Her story developed, scene by scene. She struggled to overcome her emotional and social challenges, build a group of like-minded rebels, and find love with a socially awkward computer hacker who called himself Draz.  My own fascination with language and John’s fascination with computers manifested themselves in Kea and Draz’s rebellious efforts against the system, and even more in the intricate surprise climax of the book, after the renegades took matters into their own hands in an attempt to save the ship from hazards posed by the corruption of its crew.
For the six months it took for Kea’s Flight to be born, my husband was at my side helping me through it, soothing my frustrations, encouraging me to keep going. By the end of 2006 our novel had a beginning, middle and end, though it was a tiny newborn, just over a hundred pages long.
Like most children born so soon after conception, it was too undeveloped to be ready for the world. The editing phase took several times as long as the writing of the initial draft, and this was where John became even more involved. He helped the story grow far beyond its premature size, creating plot points and even whole new characters to add. His technological expertise fleshed out the parts that involved computer hacking. His understanding of motivations helped solidify the actions of the characters, including a detailed new subplot from the viewpoint of the antagonist. Though I was the one typing the words into the document, John had provided close to half of the book’s material by the time it reached its current 500+ pages.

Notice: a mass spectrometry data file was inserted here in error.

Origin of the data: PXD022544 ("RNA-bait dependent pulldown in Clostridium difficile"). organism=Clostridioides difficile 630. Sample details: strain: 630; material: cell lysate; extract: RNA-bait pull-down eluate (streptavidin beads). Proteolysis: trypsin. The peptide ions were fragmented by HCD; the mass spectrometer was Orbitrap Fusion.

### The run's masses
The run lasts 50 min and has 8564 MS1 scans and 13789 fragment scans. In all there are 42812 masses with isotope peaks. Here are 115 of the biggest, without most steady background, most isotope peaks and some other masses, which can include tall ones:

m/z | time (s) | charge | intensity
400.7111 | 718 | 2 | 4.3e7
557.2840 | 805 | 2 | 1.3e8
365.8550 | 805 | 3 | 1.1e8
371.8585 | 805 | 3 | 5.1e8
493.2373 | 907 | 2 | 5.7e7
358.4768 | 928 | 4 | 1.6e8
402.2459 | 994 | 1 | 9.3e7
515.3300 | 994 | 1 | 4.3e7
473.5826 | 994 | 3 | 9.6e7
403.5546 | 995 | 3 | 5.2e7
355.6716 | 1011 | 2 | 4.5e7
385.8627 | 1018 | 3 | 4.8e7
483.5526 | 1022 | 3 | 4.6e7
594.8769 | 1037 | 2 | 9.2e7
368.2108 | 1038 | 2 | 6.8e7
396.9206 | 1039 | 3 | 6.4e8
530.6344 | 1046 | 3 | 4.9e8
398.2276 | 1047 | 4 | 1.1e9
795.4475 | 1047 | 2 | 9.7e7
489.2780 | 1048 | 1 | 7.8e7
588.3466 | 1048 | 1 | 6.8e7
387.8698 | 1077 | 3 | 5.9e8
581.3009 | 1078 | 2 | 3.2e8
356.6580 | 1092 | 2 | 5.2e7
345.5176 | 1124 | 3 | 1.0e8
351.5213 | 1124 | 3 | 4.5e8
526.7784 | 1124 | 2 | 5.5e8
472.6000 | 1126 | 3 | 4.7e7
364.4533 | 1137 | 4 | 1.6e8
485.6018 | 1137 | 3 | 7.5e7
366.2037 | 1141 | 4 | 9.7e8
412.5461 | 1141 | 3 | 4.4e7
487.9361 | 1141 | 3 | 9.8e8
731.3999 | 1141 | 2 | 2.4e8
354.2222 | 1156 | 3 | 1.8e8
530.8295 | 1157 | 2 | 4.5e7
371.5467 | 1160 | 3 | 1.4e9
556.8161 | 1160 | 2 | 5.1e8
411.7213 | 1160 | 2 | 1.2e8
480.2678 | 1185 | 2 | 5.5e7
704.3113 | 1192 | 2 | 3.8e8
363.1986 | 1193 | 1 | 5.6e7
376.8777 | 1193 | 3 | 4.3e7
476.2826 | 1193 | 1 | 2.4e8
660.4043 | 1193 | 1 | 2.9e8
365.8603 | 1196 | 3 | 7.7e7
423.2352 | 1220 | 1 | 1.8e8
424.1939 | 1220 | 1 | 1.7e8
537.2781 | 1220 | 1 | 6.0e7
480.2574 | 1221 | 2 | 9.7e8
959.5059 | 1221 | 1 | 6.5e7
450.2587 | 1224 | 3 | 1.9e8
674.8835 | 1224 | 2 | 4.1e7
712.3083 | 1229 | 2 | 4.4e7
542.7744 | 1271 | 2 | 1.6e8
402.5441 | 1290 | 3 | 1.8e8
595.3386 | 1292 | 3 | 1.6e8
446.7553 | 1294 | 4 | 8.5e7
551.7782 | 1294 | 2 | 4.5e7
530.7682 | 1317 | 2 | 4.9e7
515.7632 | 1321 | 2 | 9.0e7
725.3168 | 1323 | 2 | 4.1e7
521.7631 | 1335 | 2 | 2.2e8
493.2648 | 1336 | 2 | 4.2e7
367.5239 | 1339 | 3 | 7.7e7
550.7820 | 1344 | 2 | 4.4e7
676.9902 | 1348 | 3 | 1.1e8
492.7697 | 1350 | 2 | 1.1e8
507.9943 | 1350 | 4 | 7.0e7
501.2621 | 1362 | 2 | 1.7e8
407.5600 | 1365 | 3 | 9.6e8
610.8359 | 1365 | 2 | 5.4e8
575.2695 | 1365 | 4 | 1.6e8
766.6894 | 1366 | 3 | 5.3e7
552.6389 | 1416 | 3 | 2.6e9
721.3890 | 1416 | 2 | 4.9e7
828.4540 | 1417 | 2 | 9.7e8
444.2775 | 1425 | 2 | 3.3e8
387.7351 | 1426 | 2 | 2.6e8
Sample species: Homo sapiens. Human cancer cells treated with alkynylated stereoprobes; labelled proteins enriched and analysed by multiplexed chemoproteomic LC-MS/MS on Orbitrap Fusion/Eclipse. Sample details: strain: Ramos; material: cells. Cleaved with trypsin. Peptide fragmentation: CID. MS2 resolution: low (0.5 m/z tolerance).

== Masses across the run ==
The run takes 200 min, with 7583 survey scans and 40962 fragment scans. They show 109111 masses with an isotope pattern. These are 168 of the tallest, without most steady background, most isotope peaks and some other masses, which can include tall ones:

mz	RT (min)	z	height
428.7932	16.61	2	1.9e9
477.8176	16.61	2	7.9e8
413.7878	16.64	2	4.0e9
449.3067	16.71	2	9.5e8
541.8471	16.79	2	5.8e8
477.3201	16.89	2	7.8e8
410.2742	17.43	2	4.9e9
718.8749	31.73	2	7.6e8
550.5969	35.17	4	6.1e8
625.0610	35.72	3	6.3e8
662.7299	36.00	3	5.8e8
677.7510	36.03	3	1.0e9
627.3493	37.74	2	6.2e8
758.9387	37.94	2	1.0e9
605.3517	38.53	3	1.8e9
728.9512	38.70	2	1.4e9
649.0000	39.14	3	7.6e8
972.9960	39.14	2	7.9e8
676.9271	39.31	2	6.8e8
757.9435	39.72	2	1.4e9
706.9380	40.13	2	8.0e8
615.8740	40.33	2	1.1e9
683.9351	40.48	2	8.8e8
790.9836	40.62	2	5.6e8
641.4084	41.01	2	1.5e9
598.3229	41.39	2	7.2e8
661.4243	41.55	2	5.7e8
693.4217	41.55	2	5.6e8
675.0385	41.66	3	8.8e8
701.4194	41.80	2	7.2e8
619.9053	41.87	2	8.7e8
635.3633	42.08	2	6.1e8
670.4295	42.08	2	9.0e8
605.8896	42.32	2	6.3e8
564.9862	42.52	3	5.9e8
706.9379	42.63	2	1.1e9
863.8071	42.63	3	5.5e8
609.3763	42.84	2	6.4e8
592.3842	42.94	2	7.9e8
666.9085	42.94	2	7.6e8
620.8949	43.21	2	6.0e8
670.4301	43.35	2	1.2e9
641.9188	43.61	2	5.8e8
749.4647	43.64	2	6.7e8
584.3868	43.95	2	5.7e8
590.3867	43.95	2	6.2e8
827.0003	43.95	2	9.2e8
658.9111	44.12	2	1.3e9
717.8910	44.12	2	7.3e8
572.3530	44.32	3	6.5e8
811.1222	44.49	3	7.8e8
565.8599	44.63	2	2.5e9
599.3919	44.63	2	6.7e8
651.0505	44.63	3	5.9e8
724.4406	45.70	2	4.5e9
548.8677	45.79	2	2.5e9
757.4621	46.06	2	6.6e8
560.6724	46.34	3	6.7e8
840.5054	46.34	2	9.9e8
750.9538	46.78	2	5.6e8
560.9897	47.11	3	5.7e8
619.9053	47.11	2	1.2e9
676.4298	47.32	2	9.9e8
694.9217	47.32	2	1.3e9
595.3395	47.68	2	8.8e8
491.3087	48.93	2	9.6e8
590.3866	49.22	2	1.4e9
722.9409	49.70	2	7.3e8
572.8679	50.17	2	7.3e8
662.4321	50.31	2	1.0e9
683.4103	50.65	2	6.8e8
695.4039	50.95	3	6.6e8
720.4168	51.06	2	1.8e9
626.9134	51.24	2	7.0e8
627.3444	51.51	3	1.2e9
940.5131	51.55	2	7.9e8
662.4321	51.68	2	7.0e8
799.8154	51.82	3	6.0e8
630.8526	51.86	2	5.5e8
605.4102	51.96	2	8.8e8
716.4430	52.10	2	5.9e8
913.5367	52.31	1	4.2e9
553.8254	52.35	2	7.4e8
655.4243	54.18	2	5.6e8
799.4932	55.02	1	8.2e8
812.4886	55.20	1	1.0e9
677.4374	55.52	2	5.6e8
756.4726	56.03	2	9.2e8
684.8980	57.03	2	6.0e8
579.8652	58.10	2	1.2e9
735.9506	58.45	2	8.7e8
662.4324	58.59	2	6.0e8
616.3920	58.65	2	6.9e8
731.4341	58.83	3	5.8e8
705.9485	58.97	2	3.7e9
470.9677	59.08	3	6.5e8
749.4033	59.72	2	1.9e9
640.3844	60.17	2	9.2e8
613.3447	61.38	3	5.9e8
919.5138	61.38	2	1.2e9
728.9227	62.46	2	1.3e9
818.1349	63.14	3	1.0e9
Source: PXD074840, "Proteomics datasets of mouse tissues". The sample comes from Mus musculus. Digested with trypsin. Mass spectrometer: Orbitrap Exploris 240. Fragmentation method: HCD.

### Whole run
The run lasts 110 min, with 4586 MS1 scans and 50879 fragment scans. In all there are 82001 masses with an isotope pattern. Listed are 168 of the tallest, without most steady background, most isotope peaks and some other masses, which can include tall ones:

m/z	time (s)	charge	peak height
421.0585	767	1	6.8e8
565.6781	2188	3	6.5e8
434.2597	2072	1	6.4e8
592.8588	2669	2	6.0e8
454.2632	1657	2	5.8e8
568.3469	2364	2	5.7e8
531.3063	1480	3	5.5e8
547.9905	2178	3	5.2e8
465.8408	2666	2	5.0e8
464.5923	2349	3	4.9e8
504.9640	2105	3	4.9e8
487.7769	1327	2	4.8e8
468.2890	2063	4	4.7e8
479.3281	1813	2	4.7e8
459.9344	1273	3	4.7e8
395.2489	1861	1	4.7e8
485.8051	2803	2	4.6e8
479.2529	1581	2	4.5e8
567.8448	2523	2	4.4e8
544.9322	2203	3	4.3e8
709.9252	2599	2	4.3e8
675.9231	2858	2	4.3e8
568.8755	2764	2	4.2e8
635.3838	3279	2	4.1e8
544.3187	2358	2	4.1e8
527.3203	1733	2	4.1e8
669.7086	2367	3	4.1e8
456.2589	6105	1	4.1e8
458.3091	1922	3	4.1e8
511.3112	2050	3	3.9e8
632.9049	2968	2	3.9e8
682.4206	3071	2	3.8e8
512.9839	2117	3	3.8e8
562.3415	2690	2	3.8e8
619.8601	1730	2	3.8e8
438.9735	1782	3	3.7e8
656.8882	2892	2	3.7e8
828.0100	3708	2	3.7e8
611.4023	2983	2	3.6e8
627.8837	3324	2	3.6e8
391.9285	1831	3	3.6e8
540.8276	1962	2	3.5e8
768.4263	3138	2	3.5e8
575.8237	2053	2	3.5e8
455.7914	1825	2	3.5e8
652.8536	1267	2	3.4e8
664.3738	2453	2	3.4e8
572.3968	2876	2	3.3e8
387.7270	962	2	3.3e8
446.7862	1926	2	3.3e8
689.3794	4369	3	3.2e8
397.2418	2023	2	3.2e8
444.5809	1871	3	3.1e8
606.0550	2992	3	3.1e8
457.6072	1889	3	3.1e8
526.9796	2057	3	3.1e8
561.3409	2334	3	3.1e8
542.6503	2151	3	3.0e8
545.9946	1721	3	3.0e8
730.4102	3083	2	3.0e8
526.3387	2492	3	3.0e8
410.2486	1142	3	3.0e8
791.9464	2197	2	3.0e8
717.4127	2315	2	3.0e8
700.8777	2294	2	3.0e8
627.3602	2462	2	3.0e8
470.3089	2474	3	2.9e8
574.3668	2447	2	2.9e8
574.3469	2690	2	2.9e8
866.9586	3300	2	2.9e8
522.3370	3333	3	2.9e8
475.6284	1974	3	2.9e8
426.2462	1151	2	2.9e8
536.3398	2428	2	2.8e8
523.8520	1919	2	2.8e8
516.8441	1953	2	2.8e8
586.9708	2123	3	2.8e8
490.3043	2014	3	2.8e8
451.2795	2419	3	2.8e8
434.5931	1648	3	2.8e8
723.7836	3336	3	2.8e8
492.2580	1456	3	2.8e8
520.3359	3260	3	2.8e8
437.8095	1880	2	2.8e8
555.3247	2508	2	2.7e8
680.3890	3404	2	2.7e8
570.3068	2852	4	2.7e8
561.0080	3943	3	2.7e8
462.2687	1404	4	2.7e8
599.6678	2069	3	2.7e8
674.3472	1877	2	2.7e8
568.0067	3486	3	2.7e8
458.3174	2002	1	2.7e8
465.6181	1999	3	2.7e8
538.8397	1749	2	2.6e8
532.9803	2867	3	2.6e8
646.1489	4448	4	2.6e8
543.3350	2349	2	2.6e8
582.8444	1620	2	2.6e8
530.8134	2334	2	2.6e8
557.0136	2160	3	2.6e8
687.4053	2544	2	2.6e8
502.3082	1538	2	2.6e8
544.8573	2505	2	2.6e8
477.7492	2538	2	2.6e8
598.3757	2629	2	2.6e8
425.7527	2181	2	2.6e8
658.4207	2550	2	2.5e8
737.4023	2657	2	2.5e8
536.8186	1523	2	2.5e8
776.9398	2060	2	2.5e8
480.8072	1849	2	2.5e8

At the age of four and a half, after countless hours of our parental guidance, and lots of helpful advice from our friends and family, Kea’s Flight was ready to go out in the world. As a self-published book on Lulu and Amazon, it will face challenges beyond anything my first book had to deal with, but so far it’s the biggest thing John and I have created together. We’re not planning on having any biological children— perhaps someday we will adopt one of the many unwanted, emotionally troubled older kids out there— but for now, Kea’s Flight is the greatest example of what we can make together.

It's the 25th century, and humans have learned how to end unwanted pregnancies by removing and cryogenically freezing the embryos to save for later. But they never planned for how many there would be, or how much control people would want over their offspring's genetic makeup.

Kea was an exile before she was born. Grown from an embryo that was rejected for having autism-spectrum genes, she has been raised on a starship full of Earth's unwanted children. When a sudden discovery threatens their plan to find a home, Kea must join with other rejects to save the ship from its own insane government.